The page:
Il 2 novembre si corre la maratona di New York, la corsa attraverso i 5 quartieri di New York con arrivo trionfale a Centra Park è la più famosa del mondo, la più ambita. Da anni i runners italiani costituiscono uno dei gruppi più numerosi. Al via ci sarà anche Valeria Straneo che dopo il quinto posto di un anno fa punta al podio.

Ma la stragrande maggioranza dei nostri connazionali che saranno presenti al via dal ponte di Verrazzano corre per il piacere di divertirsi e tagliare il traguardo soddisfatti.

Si sa che alla vigilia di una sforzo del genere bisogna fare il pieno di carboidrati e che non sempre all’estero è cosa semplice. Nella grande mela si mangia di tutto e anche la cucina italiana non è più quella degli spaghetti (scotti) con meatballs, le polpette.
Così abbiamo scelto qualche buon indirizzo, quasi tutti testati di persona, dove potersi nutrire adeguatamente nei giorni precedenti la maratona. Gli abbiamo elencati in ordine rigorosamente alfabetico.


110 Waverly Pl, New York, NY (212)777-0303
E’ il ristorante di Mario Batali, guru della cucina italiana negli Stati Uniti, in società con Joe Bastianich. C’è un menu degustazione con 5 piatti di pasta e due dessert. Considerato il miglior ristorante italiano della grande mela: ospita ogni mese una cucina regionale diversa. Ottobre è il mese del Trentino Alto Adige. Costoso


200 Fifth Avenue (212)229.2560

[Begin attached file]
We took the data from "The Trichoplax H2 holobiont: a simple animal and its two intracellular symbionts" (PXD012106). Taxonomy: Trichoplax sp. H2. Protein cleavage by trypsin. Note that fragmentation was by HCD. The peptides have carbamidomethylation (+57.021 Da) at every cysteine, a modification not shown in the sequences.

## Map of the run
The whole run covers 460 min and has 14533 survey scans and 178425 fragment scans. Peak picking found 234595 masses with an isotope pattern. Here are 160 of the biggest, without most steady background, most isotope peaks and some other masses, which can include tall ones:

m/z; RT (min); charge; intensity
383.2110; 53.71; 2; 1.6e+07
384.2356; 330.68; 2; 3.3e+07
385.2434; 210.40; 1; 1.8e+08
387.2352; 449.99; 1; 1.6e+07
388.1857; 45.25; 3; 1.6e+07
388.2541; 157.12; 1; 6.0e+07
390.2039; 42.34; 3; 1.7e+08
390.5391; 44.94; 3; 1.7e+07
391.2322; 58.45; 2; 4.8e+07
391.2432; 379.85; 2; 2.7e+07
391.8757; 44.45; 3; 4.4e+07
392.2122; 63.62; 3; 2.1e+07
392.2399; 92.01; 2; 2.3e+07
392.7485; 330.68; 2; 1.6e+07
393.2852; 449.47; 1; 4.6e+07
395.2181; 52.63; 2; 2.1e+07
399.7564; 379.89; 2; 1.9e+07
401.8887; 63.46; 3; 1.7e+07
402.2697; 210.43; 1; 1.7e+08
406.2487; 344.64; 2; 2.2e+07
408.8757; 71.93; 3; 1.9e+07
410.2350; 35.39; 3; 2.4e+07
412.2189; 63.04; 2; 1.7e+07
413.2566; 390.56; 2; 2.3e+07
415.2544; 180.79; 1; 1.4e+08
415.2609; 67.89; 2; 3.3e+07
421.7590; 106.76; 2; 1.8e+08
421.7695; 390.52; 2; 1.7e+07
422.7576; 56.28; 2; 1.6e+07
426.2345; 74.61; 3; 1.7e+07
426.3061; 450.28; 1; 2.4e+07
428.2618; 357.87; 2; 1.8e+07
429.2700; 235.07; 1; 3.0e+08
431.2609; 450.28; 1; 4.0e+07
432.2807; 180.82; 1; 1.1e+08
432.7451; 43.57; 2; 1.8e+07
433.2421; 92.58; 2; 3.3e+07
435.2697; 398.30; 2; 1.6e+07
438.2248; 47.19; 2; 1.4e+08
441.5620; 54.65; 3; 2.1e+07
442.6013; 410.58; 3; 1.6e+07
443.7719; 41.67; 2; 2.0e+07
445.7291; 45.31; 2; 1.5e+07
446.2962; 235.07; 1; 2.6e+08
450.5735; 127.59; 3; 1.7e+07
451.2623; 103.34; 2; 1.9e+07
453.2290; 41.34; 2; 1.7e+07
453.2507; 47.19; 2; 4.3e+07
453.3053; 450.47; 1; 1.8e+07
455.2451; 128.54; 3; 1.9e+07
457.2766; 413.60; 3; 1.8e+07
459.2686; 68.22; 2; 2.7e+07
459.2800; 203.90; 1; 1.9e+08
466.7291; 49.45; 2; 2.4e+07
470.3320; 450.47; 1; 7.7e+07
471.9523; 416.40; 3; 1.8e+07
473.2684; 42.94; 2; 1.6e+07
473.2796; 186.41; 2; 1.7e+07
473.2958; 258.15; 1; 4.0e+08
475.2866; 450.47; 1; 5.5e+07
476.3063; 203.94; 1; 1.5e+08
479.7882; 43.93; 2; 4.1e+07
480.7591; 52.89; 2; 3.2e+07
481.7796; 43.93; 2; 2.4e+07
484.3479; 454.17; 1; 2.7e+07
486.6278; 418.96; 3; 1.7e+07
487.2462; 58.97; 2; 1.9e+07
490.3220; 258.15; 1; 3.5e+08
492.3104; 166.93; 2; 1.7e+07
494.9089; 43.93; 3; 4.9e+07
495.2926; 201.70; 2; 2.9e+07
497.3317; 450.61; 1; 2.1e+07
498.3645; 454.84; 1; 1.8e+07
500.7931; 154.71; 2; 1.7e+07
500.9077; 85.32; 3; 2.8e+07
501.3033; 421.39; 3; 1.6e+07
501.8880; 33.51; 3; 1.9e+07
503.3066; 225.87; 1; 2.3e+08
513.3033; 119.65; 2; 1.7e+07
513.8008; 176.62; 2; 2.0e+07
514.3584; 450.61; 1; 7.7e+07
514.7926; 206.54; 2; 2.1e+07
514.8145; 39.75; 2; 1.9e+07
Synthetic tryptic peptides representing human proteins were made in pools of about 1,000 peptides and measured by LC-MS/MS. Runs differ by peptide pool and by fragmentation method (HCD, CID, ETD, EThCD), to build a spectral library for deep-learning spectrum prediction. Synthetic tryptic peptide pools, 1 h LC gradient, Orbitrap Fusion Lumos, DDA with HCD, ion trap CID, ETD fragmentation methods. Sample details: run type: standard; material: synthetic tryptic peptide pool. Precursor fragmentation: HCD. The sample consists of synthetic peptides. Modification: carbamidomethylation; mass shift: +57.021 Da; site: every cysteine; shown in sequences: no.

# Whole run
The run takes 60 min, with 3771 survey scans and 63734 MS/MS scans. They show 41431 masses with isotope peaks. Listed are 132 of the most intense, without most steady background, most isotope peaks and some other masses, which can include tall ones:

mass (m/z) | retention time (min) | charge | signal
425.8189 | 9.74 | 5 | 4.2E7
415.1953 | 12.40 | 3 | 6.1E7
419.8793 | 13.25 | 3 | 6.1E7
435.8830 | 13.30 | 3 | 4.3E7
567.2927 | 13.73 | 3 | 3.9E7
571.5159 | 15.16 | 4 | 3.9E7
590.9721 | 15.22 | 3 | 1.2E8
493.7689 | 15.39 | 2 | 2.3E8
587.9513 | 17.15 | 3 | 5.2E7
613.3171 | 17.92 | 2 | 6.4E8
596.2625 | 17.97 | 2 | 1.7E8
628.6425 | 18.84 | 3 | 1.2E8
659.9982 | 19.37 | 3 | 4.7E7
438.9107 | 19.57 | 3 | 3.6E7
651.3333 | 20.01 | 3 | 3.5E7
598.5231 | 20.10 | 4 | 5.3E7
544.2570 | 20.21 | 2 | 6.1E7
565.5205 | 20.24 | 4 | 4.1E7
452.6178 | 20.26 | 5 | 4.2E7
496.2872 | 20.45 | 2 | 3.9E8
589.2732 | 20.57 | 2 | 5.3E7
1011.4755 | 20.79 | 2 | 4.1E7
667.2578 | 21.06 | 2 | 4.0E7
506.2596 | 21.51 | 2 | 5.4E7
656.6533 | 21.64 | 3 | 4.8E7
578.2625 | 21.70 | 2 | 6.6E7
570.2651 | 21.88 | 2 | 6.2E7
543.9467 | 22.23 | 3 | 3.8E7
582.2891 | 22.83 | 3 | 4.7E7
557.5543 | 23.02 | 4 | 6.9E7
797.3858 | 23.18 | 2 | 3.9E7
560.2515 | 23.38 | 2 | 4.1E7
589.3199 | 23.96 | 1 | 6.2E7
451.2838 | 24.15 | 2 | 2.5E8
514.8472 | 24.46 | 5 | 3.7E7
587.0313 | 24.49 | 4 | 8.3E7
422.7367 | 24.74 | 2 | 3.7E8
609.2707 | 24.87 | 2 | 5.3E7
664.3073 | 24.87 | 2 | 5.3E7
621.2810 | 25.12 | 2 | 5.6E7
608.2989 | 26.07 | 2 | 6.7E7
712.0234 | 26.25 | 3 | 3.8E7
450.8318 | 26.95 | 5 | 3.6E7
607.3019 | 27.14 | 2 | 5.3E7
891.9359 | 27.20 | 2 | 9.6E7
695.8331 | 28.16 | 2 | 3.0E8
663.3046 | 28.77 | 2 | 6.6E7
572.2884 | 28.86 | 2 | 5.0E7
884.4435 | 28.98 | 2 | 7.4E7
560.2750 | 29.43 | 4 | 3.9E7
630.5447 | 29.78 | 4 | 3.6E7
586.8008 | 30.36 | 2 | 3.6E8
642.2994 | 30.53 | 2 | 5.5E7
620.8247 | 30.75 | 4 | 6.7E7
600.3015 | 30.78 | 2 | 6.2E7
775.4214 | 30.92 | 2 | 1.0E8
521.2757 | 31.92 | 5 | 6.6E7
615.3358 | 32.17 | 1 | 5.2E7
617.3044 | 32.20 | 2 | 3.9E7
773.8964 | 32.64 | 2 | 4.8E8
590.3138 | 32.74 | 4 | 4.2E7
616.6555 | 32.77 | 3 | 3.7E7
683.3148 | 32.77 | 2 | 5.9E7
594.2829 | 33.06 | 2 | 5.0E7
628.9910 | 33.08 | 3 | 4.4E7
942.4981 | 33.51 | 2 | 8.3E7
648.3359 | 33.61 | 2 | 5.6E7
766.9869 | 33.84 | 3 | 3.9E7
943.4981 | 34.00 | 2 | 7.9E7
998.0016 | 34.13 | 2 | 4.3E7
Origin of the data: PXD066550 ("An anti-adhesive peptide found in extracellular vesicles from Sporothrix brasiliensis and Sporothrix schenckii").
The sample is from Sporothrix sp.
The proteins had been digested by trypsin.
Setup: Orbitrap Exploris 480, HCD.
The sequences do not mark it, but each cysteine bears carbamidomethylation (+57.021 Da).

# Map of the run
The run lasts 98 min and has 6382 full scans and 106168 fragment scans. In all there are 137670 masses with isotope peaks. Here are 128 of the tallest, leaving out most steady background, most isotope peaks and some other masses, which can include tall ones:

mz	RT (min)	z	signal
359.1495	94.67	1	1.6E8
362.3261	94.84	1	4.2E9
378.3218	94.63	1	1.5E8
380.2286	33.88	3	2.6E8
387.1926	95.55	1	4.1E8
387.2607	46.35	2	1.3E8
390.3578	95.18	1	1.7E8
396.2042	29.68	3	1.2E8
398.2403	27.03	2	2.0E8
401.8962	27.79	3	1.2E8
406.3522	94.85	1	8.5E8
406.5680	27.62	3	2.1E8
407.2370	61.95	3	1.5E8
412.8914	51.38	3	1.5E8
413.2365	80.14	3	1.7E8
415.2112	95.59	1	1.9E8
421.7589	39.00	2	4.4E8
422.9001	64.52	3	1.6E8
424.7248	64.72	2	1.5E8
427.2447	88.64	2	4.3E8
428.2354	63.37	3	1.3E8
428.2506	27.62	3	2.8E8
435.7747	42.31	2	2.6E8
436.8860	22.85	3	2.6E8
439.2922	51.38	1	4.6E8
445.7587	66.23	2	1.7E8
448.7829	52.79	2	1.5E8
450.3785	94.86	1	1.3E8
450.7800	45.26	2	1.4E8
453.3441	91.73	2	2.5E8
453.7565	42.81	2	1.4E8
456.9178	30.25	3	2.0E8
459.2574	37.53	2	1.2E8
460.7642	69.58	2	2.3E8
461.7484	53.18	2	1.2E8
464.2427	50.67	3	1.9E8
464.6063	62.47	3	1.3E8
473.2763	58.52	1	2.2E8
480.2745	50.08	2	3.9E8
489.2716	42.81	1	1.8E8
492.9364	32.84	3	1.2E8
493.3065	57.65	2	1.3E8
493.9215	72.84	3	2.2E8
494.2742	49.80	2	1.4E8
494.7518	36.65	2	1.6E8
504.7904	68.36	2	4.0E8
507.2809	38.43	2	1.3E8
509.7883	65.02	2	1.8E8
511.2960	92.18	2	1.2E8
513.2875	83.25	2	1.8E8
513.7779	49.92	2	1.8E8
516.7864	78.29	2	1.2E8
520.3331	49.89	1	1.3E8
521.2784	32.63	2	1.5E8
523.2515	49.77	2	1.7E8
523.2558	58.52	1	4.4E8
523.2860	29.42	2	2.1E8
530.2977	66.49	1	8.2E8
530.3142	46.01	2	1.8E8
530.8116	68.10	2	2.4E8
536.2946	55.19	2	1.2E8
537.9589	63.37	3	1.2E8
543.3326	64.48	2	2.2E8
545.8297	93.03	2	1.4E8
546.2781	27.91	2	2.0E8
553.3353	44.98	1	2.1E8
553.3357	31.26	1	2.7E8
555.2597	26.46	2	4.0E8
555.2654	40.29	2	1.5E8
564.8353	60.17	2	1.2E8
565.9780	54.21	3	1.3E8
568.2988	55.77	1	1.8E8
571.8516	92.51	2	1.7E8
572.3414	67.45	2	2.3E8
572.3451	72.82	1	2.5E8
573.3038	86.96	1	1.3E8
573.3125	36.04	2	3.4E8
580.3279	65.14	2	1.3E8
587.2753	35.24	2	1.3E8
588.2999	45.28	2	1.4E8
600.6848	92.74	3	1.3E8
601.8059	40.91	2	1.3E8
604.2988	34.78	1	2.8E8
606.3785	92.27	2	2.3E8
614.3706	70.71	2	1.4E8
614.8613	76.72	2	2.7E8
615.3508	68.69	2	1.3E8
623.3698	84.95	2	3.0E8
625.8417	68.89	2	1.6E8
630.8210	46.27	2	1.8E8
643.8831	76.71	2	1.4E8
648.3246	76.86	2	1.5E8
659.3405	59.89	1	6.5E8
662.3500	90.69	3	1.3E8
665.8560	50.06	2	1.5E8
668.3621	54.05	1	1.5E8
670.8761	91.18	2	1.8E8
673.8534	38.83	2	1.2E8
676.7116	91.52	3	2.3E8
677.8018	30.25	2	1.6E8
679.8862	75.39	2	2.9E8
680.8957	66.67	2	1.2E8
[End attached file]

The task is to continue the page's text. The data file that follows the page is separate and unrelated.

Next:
E’ la capitale dell’impero di Oscar Farinetti. Non c’è un orario del giorno in cui non sia affollatissimo. All’interno ci sono ben sette ristoranti : da quello dedicato alla pasta, a quello incentrato sulle verdure. All’ultimo piano la birreria. Economico



649 Washington St (212) 741-1207
Nel cuore del Village, una trattoria italiana senza fronzoli che ha avuto un grande successo. Oltre a un ottimo piatto di pasta troverete anche le piadine fatte in casa, perché Emanuele Attala, il titolare, è un romagnolo Doc. Prezzo medio


753 Washington St, New York, NY 10014, ( 212) 255-2122
Stessa proprietà di Malatesta Trattoria, ma ambiente più intimo e raccolto. Aperto nel 2011 sforna anche ottime pizze e prepara piatti di pesce all’insegna della semplicità. Naturalmente in casa di un romagnolo non potevano mancare le Lasagne. Economico


337 W 14th St, (212) 433-0818
E’ l’ultima apertura italiana in città. Siamo nel quartiere di Chelsea, famoso per le sue gallerie d’arte. Autore del menù è Davide Scabin, lo chef stellato del Combal Zero di Rivoli alle porte di Torino. Cucina italiana di grande qualità con ottimi abbinamenti ai vini. Per ogni piatto del menù si possono scegliere tre dimensioni: small, medium e large. Prezzo medio



A review of Davide Scabin’s First Restaurant in New York